Coming Back to Software After a Break? 5 Tips

I was recently speaking with a software engineer who had been referred to me. Very smart guy, good track record, but unfortunately some serious medical issues had pulled him out of the workforce for several years. Now recovered, he was ready to return, but sadly, I had to tell him that, in my opinion, he was going to have a difficult time of it.
The software business moves so rapidly that anyone who’s away from the latest technologies for a year or two stands a very real risk of being passed over, in favor of someone who’s been immersed in the stuff all along. So, what do you do if you’ve been away from your software engineering career for an extended period due to illness, being with the kids, caring for a relative, or some other reason, and are now trying to jumpstart yourself into a new software job again? Here are some tips that, in my experience, can potentially help:

  1. Realize that you’re in an unconventional position, and that conventional job-seeking approaches may not work for you. It’s certainly not going to hurt to talk with headhunters and to apply for jobs online, but don’t lull yourself into a false security. Outside recruiters are paid to find current skills and employment 99% of the time, and they’re not very likely to be in a position to help. Similarly, internal recruiters are not likely to want to stand up behind a candidate who might be perceived as a risky hire. You’re going to probably have to make it happen on your own.
  2. Strengthen your LinkedIn network immediately. Mentally walk through every place you’ve been, from your education on through every one of your jobs. Brainstorm on who you remember from each of those places. Make sure you’re connected with them on LinkedIn. If you aren’t, send them a connect request immediately (with a polite reminder of how you know each other, if it was a long time ago). If you are already connected, send them a quick message to say hello and to let them know that you’re available. But go beyond just brainstorming: actively search LinkedIn for people that have worked at each of your companies during the time you were there. Obviously, if you worked at IBM, there will be too many to go through, but taking a “searching-out” approach, you’re likely to encounter people you hadn’t even remembered, but with whom you enjoyed a good relationship in the past. People who know what you’re capable of, and who remember you as a good and productive co-worker are the single best chances that you’ll have to get re-hired into a software job. You certainly don’t want to be obnoxious about asking, but now is not the time to be a shy wallflower. Let as many people as possible know that you’re actively seeking a software job. Plus, any time one of your connections posts an update about an available job, it will show up in your feed.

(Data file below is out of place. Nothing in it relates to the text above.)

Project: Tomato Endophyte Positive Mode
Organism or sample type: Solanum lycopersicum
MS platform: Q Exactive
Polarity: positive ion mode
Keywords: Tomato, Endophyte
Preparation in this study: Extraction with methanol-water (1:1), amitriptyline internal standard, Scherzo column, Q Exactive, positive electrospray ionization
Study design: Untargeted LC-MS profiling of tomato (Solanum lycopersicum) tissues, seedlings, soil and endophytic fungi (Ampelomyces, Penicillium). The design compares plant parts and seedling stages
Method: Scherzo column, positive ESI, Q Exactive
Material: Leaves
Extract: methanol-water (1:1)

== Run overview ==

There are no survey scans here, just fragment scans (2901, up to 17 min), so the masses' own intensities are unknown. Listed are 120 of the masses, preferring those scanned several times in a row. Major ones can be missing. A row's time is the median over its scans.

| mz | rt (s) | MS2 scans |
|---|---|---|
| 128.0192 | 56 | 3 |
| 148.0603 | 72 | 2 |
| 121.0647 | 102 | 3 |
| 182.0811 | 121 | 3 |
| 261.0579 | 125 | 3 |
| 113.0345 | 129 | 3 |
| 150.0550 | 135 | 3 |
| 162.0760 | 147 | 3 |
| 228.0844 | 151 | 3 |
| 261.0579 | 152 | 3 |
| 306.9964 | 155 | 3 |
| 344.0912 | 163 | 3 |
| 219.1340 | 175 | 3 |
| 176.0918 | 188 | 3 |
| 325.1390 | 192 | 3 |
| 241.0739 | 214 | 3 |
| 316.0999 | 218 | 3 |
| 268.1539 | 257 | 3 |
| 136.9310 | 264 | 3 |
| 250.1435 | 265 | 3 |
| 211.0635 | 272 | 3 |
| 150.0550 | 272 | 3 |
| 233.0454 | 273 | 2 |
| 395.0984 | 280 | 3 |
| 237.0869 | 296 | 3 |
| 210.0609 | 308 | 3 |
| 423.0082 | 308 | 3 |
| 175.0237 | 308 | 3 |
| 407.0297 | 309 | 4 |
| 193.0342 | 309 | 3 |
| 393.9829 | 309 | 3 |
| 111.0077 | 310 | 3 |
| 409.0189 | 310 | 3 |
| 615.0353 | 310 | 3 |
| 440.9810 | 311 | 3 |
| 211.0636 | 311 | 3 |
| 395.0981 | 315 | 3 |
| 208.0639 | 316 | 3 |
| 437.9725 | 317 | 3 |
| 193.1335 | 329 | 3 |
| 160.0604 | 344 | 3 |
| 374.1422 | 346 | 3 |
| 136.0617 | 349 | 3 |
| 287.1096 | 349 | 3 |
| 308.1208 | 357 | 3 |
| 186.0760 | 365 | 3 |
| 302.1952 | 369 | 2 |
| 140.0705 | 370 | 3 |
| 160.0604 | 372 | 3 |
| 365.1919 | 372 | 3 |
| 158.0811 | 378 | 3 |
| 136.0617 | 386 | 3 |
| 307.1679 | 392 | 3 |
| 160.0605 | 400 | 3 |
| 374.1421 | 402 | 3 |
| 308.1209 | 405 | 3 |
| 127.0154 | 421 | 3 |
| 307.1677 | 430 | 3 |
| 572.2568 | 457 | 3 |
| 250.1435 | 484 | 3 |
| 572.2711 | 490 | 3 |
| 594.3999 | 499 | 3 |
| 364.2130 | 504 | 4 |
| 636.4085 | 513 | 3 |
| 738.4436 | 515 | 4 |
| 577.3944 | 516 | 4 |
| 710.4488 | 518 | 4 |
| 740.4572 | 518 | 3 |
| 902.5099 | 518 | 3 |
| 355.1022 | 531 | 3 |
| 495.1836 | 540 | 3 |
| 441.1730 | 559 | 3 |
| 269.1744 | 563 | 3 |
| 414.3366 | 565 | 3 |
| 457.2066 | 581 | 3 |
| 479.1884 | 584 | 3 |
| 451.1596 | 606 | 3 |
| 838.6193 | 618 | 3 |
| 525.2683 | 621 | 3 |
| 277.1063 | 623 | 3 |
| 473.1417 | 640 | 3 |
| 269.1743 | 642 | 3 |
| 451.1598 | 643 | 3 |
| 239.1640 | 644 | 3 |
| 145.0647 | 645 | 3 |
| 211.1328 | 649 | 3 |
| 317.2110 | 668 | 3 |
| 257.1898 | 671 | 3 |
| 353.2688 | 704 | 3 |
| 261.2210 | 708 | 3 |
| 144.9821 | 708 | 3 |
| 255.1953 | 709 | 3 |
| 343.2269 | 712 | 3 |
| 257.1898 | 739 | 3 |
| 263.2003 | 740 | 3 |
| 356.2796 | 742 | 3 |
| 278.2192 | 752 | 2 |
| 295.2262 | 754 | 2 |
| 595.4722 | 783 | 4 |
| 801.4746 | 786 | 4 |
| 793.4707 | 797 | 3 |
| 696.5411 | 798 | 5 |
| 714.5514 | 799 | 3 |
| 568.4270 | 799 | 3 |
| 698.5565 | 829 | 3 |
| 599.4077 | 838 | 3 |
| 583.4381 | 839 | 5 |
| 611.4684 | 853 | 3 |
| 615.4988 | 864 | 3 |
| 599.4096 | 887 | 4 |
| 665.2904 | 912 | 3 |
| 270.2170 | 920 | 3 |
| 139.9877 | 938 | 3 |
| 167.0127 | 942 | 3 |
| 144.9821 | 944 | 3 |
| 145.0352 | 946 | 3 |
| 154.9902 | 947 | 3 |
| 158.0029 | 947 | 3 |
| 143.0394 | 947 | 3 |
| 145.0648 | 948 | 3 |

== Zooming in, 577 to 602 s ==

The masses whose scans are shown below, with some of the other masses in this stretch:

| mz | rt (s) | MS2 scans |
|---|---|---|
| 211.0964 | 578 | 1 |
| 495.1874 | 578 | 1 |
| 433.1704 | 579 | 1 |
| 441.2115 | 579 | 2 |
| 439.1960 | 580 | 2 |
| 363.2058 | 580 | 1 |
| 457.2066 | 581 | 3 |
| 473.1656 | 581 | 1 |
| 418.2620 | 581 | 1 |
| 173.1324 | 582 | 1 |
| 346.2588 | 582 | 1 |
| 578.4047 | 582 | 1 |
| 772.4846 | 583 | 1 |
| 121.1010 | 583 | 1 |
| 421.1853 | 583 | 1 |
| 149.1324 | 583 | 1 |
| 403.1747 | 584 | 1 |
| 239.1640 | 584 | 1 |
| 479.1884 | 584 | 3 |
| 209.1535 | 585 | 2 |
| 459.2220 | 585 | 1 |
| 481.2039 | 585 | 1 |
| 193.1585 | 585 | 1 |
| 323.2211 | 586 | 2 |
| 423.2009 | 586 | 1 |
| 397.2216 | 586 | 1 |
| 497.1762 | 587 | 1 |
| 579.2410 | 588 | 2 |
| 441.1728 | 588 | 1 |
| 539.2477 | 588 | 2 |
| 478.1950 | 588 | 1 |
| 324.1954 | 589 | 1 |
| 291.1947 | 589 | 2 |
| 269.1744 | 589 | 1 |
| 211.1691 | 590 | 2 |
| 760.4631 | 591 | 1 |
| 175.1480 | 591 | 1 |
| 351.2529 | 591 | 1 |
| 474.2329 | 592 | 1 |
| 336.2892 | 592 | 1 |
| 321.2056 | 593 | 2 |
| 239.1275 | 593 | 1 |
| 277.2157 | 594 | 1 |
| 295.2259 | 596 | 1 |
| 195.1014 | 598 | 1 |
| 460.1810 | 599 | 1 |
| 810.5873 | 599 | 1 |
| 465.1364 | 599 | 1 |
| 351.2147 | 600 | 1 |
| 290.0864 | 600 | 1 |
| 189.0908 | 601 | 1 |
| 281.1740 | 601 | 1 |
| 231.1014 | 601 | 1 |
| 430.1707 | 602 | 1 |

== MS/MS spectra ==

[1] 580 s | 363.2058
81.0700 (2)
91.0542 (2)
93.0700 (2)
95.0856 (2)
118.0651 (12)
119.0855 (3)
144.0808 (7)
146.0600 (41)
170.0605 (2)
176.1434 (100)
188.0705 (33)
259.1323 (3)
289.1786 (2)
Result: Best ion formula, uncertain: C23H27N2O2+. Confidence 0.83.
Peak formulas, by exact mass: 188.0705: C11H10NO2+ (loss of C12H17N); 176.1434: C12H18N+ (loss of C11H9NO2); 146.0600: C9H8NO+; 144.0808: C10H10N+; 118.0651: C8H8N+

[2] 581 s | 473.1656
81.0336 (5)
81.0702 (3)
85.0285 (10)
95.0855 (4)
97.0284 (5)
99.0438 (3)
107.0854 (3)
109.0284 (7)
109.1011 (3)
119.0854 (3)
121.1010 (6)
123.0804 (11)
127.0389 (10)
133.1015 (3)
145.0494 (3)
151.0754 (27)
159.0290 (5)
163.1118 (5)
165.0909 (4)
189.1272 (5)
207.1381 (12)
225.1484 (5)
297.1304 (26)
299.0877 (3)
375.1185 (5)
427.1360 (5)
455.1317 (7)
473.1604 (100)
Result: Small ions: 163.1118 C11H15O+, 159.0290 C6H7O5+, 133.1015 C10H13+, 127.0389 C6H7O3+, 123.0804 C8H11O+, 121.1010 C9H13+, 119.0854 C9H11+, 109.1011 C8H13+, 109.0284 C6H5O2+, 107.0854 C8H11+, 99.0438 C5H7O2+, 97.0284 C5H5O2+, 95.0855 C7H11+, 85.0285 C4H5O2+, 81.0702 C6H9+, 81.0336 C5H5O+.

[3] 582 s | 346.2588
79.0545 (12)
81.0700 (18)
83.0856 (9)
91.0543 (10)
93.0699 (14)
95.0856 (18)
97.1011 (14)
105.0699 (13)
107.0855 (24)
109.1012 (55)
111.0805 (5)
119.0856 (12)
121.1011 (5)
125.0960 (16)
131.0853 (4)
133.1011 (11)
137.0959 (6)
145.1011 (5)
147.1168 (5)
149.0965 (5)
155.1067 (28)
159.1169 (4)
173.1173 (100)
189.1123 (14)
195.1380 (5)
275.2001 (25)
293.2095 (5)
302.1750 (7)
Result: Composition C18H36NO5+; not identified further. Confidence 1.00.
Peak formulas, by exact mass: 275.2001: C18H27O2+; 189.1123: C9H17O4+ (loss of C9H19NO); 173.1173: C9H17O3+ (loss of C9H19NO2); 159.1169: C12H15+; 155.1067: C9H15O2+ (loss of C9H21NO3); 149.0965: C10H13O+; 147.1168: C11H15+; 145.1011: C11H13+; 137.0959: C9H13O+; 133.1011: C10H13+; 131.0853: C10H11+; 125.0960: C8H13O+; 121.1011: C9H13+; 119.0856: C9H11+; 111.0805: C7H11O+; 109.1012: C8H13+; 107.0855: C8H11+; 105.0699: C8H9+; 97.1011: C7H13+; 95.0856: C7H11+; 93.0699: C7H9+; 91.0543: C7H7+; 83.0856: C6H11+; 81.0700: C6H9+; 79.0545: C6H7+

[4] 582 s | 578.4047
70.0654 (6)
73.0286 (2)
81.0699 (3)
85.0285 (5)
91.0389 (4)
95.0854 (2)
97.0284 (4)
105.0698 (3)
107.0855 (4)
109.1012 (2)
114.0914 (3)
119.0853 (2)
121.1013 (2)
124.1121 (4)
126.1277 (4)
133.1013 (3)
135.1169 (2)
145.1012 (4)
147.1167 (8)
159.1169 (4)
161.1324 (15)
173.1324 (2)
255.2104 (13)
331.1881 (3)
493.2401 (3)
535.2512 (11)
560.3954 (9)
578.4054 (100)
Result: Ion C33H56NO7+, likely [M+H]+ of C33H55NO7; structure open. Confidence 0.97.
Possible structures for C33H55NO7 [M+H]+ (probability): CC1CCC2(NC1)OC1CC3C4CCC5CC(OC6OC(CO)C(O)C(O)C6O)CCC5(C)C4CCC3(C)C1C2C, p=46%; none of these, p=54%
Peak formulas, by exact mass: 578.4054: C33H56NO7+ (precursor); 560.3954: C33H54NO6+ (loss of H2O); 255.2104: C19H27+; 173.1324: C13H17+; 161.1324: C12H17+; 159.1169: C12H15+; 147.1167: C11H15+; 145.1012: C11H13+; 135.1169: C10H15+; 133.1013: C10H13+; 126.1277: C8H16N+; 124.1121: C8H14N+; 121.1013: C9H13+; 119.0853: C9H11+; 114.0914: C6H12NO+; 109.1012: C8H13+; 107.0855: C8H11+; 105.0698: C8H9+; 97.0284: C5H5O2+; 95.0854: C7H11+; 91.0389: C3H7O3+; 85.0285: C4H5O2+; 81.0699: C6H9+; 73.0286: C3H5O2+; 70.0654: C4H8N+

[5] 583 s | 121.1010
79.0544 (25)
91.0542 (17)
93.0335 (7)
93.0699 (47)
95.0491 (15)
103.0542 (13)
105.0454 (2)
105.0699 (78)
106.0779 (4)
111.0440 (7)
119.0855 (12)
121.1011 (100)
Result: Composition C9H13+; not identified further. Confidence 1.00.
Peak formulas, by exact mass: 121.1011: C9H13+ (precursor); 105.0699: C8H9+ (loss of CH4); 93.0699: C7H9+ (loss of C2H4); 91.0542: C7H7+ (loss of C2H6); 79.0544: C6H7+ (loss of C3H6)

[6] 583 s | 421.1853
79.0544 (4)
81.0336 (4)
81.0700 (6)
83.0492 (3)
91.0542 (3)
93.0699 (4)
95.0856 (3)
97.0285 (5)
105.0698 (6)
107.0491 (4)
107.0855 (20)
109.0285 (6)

3. Get a GitHub account, and put code repos in it. If you’re familiar with GitHub, you know that it’s a valuable tool for potential employers to see samples of your coding work, or perhaps even to seek out and recruit you. Get your best work in your account immediately. Don’t have samples of code? Create some! Check out a site such as if you’re stuck for ideas. There are lots of other sites like this with interesting programming challenges, easily Googleable. Web application development skills are particularly marketable these days. Especially if none of your previous experience was web-related, I suggest programming in open-source languages such as Python, Ruby, Java, and/or Javascript especially. While you’re at it, this could be the best chance you have, timewise, to learn new programming languages and build up some work samples. Nowadays, there are plenty of free, online ways to learn programming skills, from edX andCoursera, to Codecademy. If you’re not familiar with GitHub, get familiar at
  4. Consider particpating in open-source projects. Perhaps a bit of a longer-term strategy, but getting involved in the open-source community is a good way to build your technical skills, demonstrate to potential employers that you’re serious about your software career, and possibly even create some great networking relationships. Just Google “how to get started in open source” … you’ll find plenty of tips.
  5. Take care of yourself, stay busy, and keep going. Software’s a tough business. While you hopefully will land a software job, the hard reality is that you might not ever get back into the industry once you’re out for too long. If that happens, you may have to accept it, recognize that it’s not a personal rejection, and channel your life into a different direction. However, you can minimize the chances of that occurring by putting lots of effort into two main areas: networking with people who know what you’re capable of, and steadily building your portfolio of web-oriented coding in modern, marketable languages. Keep going!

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